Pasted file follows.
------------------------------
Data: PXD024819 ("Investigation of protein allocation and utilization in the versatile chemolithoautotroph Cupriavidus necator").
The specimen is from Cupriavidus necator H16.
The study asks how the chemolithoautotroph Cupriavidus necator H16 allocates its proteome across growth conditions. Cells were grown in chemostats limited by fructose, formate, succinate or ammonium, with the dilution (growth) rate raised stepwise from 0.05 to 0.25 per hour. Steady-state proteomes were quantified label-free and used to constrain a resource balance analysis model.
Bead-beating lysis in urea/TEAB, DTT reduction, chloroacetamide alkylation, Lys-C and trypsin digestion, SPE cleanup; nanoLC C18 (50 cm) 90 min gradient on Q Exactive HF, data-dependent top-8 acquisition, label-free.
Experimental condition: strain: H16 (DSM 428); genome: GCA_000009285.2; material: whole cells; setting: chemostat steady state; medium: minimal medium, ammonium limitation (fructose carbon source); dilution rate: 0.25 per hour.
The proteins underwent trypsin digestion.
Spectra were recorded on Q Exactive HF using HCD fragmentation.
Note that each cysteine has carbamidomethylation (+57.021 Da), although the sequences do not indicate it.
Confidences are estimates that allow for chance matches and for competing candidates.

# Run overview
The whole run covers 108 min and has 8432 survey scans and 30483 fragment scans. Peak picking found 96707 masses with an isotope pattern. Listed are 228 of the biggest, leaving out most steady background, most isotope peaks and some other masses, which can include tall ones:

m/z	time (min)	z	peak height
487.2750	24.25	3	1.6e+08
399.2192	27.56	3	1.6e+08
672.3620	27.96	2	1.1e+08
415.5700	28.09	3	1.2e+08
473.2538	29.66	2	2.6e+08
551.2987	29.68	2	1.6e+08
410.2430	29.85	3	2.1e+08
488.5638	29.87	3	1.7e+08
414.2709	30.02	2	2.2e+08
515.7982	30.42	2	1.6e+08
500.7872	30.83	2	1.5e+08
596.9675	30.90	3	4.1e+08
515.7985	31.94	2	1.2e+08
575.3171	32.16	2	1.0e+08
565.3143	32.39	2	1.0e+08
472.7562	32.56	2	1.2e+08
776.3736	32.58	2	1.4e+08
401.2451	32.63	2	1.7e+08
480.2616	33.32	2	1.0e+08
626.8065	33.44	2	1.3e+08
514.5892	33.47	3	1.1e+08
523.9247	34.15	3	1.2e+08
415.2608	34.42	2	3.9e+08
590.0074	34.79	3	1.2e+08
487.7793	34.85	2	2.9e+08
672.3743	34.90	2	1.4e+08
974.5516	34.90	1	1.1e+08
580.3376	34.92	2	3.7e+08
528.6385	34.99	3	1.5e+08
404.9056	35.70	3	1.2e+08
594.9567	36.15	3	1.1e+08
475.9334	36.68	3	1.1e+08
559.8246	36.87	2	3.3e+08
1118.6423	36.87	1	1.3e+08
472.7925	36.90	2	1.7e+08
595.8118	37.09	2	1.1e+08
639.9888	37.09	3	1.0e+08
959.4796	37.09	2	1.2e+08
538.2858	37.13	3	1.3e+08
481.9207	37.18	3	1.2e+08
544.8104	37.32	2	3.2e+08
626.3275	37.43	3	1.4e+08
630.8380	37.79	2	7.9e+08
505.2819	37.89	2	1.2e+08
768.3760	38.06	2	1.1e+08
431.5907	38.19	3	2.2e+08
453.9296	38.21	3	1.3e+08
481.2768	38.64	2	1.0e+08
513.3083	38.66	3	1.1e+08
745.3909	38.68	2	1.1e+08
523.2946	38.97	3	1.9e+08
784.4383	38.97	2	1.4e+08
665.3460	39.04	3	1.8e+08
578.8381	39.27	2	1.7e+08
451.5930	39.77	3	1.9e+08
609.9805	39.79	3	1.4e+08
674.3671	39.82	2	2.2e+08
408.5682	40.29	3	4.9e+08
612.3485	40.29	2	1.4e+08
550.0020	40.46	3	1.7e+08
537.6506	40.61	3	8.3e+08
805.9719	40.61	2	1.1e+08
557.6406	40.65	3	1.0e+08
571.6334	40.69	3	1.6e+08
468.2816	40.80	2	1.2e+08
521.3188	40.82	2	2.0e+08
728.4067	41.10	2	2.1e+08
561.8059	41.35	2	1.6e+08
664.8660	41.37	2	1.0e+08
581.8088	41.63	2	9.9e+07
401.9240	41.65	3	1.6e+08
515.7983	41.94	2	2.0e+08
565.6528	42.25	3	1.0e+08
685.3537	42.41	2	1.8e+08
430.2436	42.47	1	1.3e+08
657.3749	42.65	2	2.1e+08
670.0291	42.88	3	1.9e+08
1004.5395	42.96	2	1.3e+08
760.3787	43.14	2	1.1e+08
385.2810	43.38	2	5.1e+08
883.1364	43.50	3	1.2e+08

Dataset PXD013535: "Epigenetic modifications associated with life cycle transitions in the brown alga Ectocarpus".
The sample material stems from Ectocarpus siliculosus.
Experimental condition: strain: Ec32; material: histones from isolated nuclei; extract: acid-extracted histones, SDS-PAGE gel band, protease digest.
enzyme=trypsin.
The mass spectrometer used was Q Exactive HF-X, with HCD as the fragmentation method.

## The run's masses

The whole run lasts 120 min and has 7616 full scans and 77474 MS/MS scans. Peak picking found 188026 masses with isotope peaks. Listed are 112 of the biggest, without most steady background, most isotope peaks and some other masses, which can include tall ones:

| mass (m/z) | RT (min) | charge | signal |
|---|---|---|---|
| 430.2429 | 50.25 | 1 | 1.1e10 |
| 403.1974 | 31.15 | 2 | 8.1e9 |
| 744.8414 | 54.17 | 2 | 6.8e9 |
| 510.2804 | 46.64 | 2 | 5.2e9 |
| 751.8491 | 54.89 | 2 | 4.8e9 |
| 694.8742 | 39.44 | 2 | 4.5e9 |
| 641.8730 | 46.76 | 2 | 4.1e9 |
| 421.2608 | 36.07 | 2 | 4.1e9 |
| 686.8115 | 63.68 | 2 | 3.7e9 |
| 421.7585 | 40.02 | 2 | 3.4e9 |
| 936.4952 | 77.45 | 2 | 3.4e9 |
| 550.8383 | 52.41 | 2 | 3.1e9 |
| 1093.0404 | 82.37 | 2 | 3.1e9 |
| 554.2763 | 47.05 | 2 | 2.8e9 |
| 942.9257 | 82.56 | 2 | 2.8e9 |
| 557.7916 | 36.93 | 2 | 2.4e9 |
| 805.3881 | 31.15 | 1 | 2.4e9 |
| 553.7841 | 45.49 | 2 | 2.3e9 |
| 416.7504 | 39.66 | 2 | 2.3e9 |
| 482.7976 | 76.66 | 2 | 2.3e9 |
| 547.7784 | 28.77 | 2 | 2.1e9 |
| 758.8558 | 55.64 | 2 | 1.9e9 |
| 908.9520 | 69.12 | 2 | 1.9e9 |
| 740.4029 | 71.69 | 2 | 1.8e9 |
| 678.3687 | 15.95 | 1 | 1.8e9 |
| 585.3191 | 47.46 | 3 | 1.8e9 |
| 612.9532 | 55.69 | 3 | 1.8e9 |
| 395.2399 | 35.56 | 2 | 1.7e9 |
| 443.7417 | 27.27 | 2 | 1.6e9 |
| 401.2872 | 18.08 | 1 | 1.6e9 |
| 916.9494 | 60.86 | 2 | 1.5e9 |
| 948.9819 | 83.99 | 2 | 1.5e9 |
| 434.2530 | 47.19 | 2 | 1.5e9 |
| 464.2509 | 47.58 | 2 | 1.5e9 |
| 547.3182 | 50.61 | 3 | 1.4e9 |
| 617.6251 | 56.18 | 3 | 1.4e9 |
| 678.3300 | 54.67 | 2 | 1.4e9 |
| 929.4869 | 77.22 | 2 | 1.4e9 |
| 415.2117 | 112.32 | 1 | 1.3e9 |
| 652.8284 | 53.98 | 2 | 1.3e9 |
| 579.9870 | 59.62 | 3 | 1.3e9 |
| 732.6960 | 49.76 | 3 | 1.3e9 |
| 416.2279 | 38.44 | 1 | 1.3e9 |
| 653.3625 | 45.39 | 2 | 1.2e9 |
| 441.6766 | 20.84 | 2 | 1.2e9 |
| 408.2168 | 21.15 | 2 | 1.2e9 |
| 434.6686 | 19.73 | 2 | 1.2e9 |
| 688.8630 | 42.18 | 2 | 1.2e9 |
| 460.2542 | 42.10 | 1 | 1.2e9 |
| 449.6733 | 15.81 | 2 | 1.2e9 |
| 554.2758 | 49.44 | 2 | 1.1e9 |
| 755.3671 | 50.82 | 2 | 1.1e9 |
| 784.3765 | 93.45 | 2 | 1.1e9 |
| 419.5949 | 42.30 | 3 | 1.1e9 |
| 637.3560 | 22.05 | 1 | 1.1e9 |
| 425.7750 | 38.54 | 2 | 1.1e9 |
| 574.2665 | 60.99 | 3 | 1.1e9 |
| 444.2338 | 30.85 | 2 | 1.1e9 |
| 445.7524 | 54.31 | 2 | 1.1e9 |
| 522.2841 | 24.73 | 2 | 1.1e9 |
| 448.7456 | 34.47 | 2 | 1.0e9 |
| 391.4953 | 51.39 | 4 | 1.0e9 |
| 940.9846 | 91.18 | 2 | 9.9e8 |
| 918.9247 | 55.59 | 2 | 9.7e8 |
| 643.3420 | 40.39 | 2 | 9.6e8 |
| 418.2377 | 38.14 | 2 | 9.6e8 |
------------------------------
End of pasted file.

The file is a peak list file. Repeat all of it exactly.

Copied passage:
Data: PXD024819 ("Investigation of protein allocation and utilization in the versatile chemolithoautotroph Cupriavidus necator").
The specimen is from Cupriavidus necator H16.
The study asks how the chemolithoautotroph Cupriavidus necator H16 allocates its proteome across growth conditions. Cells were grown in chemostats limited by fructose, formate, succinate or ammonium, with the dilution (growth) rate raised stepwise from 0.05 to 0.25 per hour. Steady-state proteomes were quantified label-free and used to constrain a resource balance analysis model.
Bead-beating lysis in urea/TEAB, DTT reduction, chloroacetamide alkylation, Lys-C and trypsin digestion, SPE cleanup; nanoLC C18 (50 cm) 90 min gradient on Q Exactive HF, data-dependent top-8 acquisition, label-free.
Experimental condition: strain: H16 (DSM 428); genome: GCA_000009285.2; material: whole cells; setting: chemostat steady state; medium: minimal medium, ammonium limitation (fructose carbon source); dilution rate: 0.25 per hour.
The proteins underwent trypsin digestion.
Spectra were recorded on Q Exactive HF using HCD fragmentation.
Note that each cysteine has carbamidomethylation (+57.021 Da), although the sequences do not indicate it.
Confidences are estimates that allow for chance matches and for competing candidates.

# Run overview
The whole run covers 108 min and has 8432 survey scans and 30483 fragment scans. Peak picking found 96707 masses with an isotope pattern. Listed are 228 of the biggest, leaving out most steady background, most isotope peaks and some other masses, which can include tall ones:

m/z	time (min)	z	peak height
487.2750	24.25	3	1.6e+08
399.2192	27.56	3	1.6e+08
672.3620	27.96	2	1.1e+08
415.5700	28.09	3	1.2e+08
473.2538	29.66	2	2.6e+08
551.2987	29.68	2	1.6e+08
410.2430	29.85	3	2.1e+08
488.5638	29.87	3	1.7e+08
414.2709	30.02	2	2.2e+08
515.7982	30.42	2	1.6e+08
500.7872	30.83	2	1.5e+08
596.9675	30.90	3	4.1e+08
515.7985	31.94	2	1.2e+08
575.3171	32.16	2	1.0e+08
565.3143	32.39	2	1.0e+08
472.7562	32.56	2	1.2e+08
776.3736	32.58	2	1.4e+08
401.2451	32.63	2	1.7e+08
480.2616	33.32	2	1.0e+08
626.8065	33.44	2	1.3e+08
514.5892	33.47	3	1.1e+08
523.9247	34.15	3	1.2e+08
415.2608	34.42	2	3.9e+08
590.0074	34.79	3	1.2e+08
487.7793	34.85	2	2.9e+08
672.3743	34.90	2	1.4e+08
974.5516	34.90	1	1.1e+08
580.3376	34.92	2	3.7e+08
528.6385	34.99	3	1.5e+08
404.9056	35.70	3	1.2e+08
594.9567	36.15	3	1.1e+08
475.9334	36.68	3	1.1e+08
559.8246	36.87	2	3.3e+08
1118.6423	36.87	1	1.3e+08
472.7925	36.90	2	1.7e+08
595.8118	37.09	2	1.1e+08
639.9888	37.09	3	1.0e+08
959.4796	37.09	2	1.2e+08
538.2858	37.13	3	1.3e+08
481.9207	37.18	3	1.2e+08
544.8104	37.32	2	3.2e+08
626.3275	37.43	3	1.4e+08
630.8380	37.79	2	7.9e+08
505.2819	37.89	2	1.2e+08
768.3760	38.06	2	1.1e+08
431.5907	38.19	3	2.2e+08
453.9296	38.21	3	1.3e+08
481.2768	38.64	2	1.0e+08
513.3083	38.66	3	1.1e+08
745.3909	38.68	2	1.1e+08
523.2946	38.97	3	1.9e+08
784.4383	38.97	2	1.4e+08
665.3460	39.04	3	1.8e+08
578.8381	39.27	2	1.7e+08
451.5930	39.77	3	1.9e+08
609.9805	39.79	3	1.4e+08
674.3671	39.82	2	2.2e+08
408.5682	40.29	3	4.9e+08
612.3485	40.29	2	1.4e+08
550.0020	40.46	3	1.7e+08
537.6506	40.61	3	8.3e+08
805.9719	40.61	2	1.1e+08
557.6406	40.65	3	1.0e+08
571.6334	40.69	3	1.6e+08
468.2816	40.80	2	1.2e+08
521.3188	40.82	2	2.0e+08
728.4067	41.10	2	2.1e+08
561.8059	41.35	2	1.6e+08
664.8660	41.37	2	1.0e+08
581.8088	41.63	2	9.9e+07
401.9240	41.65	3	1.6e+08
515.7983	41.94	2	2.0e+08
565.6528	42.25	3	1.0e+08
685.3537	42.41	2	1.8e+08
430.2436	42.47	1	1.3e+08
657.3749	42.65	2	2.1e+08
670.0291	42.88	3	1.9e+08
1004.5395	42.96	2	1.3e+08
760.3787	43.14	2	1.1e+08
385.2810	43.38	2	5.1e+08
883.1364	43.50	3	1.2e+08

Dataset PXD013535: "Epigenetic modifications associated with life cycle transitions in the brown alga Ectocarpus".
The sample material stems from Ectocarpus siliculosus.
Experimental condition: strain: Ec32; material: histones from isolated nuclei; extract: acid-extracted histones, SDS-PAGE gel band, protease digest.
enzyme=trypsin.
The mass spectrometer used was Q Exactive HF-X, with HCD as the fragmentation method.

## The run's masses

The whole run lasts 120 min and has 7616 full scans and 77474 MS/MS scans. Peak picking found 188026 masses with isotope peaks. Listed are 112 of the biggest, without most steady background, most isotope peaks and some other masses, which can include tall ones:

| mass (m/z) | RT (min) | charge | signal |
|---|---|---|---|
| 430.2429 | 50.25 | 1 | 1.1e10 |
| 403.1974 | 31.15 | 2 | 8.1e9 |
| 744.8414 | 54.17 | 2 | 6.8e9 |
| 510.2804 | 46.64 | 2 | 5.2e9 |
| 751.8491 | 54.89 | 2 | 4.8e9 |
| 694.8742 | 39.44 | 2 | 4.5e9 |
| 641.8730 | 46.76 | 2 | 4.1e9 |
| 421.2608 | 36.07 | 2 | 4.1e9 |
| 686.8115 | 63.68 | 2 | 3.7e9 |
| 421.7585 | 40.02 | 2 | 3.4e9 |
| 936.4952 | 77.45 | 2 | 3.4e9 |
| 550.8383 | 52.41 | 2 | 3.1e9 |
| 1093.0404 | 82.37 | 2 | 3.1e9 |
| 554.2763 | 47.05 | 2 | 2.8e9 |
| 942.9257 | 82.56 | 2 | 2.8e9 |
| 557.7916 | 36.93 | 2 | 2.4e9 |
| 805.3881 | 31.15 | 1 | 2.4e9 |
| 553.7841 | 45.49 | 2 | 2.3e9 |
| 416.7504 | 39.66 | 2 | 2.3e9 |
| 482.7976 | 76.66 | 2 | 2.3e9 |
| 547.7784 | 28.77 | 2 | 2.1e9 |
| 758.8558 | 55.64 | 2 | 1.9e9 |
| 908.9520 | 69.12 | 2 | 1.9e9 |
| 740.4029 | 71.69 | 2 | 1.8e9 |
| 678.3687 | 15.95 | 1 | 1.8e9 |
| 585.3191 | 47.46 | 3 | 1.8e9 |
| 612.9532 | 55.69 | 3 | 1.8e9 |
| 395.2399 | 35.56 | 2 | 1.7e9 |
| 443.7417 | 27.27 | 2 | 1.6e9 |
| 401.2872 | 18.08 | 1 | 1.6e9 |
| 916.9494 | 60.86 | 2 | 1.5e9 |
| 948.9819 | 83.99 | 2 | 1.5e9 |
| 434.2530 | 47.19 | 2 | 1.5e9 |
| 464.2509 | 47.58 | 2 | 1.5e9 |
| 547.3182 | 50.61 | 3 | 1.4e9 |
| 617.6251 | 56.18 | 3 | 1.4e9 |
| 678.3300 | 54.67 | 2 | 1.4e9 |
| 929.4869 | 77.22 | 2 | 1.4e9 |
| 415.2117 | 112.32 | 1 | 1.3e9 |
| 652.8284 | 53.98 | 2 | 1.3e9 |
| 579.9870 | 59.62 | 3 | 1.3e9 |
| 732.6960 | 49.76 | 3 | 1.3e9 |
| 416.2279 | 38.44 | 1 | 1.3e9 |
| 653.3625 | 45.39 | 2 | 1.2e9 |
| 441.6766 | 20.84 | 2 | 1.2e9 |
| 408.2168 | 21.15 | 2 | 1.2e9 |
| 434.6686 | 19.73 | 2 | 1.2e9 |
| 688.8630 | 42.18 | 2 | 1.2e9 |
| 460.2542 | 42.10 | 1 | 1.2e9 |
| 449.6733 | 15.81 | 2 | 1.2e9 |
| 554.2758 | 49.44 | 2 | 1.1e9 |
| 755.3671 | 50.82 | 2 | 1.1e9 |
| 784.3765 | 93.45 | 2 | 1.1e9 |
| 419.5949 | 42.30 | 3 | 1.1e9 |
| 637.3560 | 22.05 | 1 | 1.1e9 |
| 425.7750 | 38.54 | 2 | 1.1e9 |
| 574.2665 | 60.99 | 3 | 1.1e9 |
| 444.2338 | 30.85 | 2 | 1.1e9 |
| 445.7524 | 54.31 | 2 | 1.1e9 |
| 522.2841 | 24.73 | 2 | 1.1e9 |
| 448.7456 | 34.47 | 2 | 1.0e9 |
| 391.4953 | 51.39 | 4 | 1.0e9 |
| 940.9846 | 91.18 | 2 | 9.9e8 |
| 918.9247 | 55.59 | 2 | 9.7e8 |
| 643.3420 | 40.39 | 2 | 9.6e8 |
| 418.2377 | 38.14 | 2 | 9.6e8 |